The Nelson A. Rockefeller Center for Public Policy and the Social Sciences

RLF Recap: Filter Bubbles - How We Process and Make Decisions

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RLF had the honor this week of welcoming Mr. Curt Welling '71, chair of the Rockefeller Center Board of Visitors and CEO of disaster relief nonprofit AmeriCares. His presentation provided meaningful insights into how we can better understand ourselves and perceive the world around us. His session focused on a concept coined by Eli Pariser's Ted Talk “Filter Bubbles.” 

Essentially, the web is supposedly an open forum of idea exchange and knowledge acquisition, but with the implementation of market strategies like personalized searches, technology has actually filtered out the things we don’t want to see/read/hear from our online interaction space. In the real world, this translates into our group affiliations, cultures, political ideologies, self-images, etc. wrapping us in filter bubbles that prevent us from critiquing our assumptions and exploring information that is uncomfortable or contrary to our own beliefs.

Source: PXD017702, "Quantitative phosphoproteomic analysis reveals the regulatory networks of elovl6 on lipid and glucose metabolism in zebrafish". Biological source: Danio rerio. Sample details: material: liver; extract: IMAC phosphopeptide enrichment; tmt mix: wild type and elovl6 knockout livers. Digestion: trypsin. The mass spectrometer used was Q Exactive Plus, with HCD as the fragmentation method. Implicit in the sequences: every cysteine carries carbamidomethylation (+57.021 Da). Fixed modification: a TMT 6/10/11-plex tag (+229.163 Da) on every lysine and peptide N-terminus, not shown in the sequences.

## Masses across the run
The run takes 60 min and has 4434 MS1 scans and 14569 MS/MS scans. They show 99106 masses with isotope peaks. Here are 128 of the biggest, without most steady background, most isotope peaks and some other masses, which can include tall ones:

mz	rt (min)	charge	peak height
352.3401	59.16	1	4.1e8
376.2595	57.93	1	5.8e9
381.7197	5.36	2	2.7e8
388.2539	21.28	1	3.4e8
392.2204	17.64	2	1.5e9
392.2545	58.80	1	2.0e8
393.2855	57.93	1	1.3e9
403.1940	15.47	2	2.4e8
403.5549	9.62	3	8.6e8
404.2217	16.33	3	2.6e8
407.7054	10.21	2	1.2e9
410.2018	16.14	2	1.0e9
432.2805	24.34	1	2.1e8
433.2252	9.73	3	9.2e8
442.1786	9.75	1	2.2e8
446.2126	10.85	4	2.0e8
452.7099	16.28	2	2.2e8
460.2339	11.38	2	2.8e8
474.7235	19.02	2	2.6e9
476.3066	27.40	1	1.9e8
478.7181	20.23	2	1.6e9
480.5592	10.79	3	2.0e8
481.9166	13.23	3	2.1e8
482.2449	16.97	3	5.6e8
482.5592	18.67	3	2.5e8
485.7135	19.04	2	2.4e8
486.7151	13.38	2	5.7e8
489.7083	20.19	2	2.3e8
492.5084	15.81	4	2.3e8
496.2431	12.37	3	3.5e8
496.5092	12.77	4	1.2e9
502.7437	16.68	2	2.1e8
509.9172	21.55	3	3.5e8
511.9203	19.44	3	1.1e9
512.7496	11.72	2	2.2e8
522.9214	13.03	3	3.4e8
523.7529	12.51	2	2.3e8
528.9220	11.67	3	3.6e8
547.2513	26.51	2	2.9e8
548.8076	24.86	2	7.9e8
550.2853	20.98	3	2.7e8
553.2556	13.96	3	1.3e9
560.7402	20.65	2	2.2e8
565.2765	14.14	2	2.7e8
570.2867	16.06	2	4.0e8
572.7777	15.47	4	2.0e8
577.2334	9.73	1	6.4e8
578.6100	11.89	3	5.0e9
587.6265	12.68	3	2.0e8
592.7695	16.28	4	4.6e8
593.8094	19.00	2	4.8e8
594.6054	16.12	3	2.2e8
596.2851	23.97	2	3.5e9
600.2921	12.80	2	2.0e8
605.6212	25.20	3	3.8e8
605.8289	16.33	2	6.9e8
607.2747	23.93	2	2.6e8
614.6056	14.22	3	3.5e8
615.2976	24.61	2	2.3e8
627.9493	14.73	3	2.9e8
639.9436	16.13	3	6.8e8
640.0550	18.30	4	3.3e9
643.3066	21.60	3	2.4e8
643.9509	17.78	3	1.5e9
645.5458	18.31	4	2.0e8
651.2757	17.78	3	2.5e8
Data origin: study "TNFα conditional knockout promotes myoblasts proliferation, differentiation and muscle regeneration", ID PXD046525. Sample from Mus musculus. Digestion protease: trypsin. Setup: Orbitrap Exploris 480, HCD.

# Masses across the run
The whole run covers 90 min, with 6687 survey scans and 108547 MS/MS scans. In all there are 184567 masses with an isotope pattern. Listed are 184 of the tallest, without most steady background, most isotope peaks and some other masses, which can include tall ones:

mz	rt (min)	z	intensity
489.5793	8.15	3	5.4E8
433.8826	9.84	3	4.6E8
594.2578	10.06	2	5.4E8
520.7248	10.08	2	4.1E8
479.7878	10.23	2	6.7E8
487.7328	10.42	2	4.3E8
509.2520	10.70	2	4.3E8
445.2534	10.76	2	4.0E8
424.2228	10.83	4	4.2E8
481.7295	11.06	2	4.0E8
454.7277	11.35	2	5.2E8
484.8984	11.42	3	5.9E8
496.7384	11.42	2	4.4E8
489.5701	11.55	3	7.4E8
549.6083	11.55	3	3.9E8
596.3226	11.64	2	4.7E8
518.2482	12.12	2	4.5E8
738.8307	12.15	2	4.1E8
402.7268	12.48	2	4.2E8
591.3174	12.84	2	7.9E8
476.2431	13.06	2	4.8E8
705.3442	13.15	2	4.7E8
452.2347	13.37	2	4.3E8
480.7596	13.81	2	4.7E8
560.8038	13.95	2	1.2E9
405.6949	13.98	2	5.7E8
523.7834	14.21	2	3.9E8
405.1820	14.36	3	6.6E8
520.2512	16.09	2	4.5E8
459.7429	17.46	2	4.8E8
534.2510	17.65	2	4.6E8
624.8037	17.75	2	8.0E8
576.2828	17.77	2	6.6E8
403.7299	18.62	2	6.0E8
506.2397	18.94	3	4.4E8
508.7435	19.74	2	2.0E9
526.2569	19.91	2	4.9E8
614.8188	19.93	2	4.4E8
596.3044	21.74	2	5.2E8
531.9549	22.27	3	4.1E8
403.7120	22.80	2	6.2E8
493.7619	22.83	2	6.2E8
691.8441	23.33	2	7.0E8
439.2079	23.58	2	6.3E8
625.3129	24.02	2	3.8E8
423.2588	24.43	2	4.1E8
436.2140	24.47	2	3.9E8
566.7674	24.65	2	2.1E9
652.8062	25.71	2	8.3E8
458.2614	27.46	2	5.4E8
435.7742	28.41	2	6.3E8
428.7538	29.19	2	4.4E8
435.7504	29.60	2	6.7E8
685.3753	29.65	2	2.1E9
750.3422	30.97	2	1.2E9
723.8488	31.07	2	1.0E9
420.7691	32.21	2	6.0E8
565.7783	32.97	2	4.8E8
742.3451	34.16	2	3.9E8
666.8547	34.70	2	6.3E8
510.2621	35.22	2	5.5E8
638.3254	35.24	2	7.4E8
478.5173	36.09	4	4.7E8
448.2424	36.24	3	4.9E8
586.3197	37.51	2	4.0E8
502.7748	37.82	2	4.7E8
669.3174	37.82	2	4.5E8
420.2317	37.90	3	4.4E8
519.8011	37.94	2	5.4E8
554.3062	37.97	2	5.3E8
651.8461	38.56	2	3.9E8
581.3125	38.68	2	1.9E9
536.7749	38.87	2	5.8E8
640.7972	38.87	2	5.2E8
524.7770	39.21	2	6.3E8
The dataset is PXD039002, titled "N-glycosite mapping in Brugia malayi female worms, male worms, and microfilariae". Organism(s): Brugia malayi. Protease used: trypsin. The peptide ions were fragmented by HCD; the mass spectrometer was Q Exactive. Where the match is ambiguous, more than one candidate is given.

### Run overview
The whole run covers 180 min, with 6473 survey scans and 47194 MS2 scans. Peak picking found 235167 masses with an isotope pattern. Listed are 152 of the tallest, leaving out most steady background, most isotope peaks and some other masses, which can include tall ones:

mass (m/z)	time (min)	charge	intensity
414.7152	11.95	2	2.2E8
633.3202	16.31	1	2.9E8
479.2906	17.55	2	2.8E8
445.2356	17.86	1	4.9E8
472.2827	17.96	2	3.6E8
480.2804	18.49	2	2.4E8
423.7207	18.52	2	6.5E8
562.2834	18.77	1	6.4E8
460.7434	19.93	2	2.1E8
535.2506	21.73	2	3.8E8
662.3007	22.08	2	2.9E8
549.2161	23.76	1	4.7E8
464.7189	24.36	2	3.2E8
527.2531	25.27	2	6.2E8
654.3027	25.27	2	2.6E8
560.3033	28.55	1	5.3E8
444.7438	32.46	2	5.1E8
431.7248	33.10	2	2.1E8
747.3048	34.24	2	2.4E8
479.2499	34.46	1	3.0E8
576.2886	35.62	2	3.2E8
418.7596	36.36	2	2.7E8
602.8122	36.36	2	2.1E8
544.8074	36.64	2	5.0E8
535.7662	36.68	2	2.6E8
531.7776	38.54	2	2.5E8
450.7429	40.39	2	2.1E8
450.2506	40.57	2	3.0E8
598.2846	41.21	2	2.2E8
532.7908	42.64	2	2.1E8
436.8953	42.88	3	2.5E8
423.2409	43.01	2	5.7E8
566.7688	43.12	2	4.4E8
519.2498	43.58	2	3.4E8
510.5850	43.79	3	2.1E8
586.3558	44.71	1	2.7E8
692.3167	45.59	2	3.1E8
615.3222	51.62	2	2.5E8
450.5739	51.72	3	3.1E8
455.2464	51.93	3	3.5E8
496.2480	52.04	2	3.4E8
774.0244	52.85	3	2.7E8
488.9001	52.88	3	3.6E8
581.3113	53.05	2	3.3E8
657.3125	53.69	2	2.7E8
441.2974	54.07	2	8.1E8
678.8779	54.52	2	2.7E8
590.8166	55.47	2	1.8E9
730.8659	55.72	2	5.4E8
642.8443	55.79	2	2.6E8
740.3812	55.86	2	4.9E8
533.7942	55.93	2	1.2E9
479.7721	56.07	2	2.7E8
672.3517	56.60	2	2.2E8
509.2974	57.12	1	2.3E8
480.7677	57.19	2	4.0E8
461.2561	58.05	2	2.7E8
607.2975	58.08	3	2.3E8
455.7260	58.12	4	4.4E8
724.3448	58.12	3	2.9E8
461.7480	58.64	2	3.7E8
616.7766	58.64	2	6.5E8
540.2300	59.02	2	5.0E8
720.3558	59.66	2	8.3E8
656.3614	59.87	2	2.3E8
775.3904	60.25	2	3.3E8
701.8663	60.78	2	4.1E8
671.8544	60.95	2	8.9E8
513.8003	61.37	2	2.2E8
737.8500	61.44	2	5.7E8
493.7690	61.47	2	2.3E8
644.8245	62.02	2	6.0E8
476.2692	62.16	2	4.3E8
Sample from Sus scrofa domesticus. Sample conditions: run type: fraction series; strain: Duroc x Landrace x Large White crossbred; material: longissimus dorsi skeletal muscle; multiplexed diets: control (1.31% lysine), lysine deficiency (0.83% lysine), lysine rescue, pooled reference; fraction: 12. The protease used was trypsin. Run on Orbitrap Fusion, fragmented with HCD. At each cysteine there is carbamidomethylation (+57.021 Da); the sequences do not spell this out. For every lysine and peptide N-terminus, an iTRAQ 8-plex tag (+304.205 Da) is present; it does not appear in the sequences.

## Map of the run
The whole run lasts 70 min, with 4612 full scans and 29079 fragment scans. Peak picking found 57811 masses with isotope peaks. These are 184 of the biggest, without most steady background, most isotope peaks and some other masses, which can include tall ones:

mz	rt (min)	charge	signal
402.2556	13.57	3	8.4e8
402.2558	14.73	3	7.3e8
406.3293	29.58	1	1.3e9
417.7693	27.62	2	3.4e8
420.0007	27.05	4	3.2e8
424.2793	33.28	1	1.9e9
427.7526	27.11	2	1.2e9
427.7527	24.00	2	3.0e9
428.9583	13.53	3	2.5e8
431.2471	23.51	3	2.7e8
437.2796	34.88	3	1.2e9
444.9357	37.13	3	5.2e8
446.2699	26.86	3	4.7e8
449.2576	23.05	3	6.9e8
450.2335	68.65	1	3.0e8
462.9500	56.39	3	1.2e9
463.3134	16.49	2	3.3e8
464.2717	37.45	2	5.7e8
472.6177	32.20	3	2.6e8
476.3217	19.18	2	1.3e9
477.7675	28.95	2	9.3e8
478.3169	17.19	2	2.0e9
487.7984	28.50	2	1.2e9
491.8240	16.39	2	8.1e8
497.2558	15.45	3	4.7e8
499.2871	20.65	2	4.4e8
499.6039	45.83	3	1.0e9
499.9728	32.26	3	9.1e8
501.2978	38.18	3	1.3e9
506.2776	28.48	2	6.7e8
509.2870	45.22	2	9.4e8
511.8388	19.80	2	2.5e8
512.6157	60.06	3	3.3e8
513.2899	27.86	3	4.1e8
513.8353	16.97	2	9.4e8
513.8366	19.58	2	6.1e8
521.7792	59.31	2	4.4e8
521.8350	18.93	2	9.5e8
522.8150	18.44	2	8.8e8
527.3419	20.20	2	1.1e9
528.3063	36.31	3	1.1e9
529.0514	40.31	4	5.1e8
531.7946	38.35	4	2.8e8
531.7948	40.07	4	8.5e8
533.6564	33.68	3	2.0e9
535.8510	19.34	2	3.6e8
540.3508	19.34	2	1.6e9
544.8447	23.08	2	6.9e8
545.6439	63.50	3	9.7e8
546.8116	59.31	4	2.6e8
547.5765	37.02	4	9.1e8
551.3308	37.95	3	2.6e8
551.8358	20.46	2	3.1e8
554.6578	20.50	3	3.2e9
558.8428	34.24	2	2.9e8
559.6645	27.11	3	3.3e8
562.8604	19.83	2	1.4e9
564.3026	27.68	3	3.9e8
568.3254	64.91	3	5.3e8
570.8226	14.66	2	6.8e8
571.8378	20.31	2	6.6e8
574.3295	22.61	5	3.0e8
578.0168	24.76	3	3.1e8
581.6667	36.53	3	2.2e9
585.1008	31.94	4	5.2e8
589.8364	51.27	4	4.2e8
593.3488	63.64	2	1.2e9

With his extensive background in both the public and private sectors, Mr. Welling's personal stories were especially salient in proving his points, and they certainly showed a willingness to evolve our natural filtering processes based on a conscious effort to breach our filter bubbles. He spoke about the ladder of inference as both a trap and a framework to address our mistaken beliefs. We need to align our perspectives with those of others around us which we can do by asking questions to fill in missing data instead of climbing up the ladder of inference only to make decisions using inaccurate opinions. Mr. Welling challenged us to apply this knowledge to our lives and future workplaces by learning how to walk others down the ladder of inference, being civil in addressing mistakes in others' inferences, and balancing inquiry and advocacy as leaders in an increasingly technological society.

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The Nelson A. Rockefeller Center for Public Policy and the Social Sciences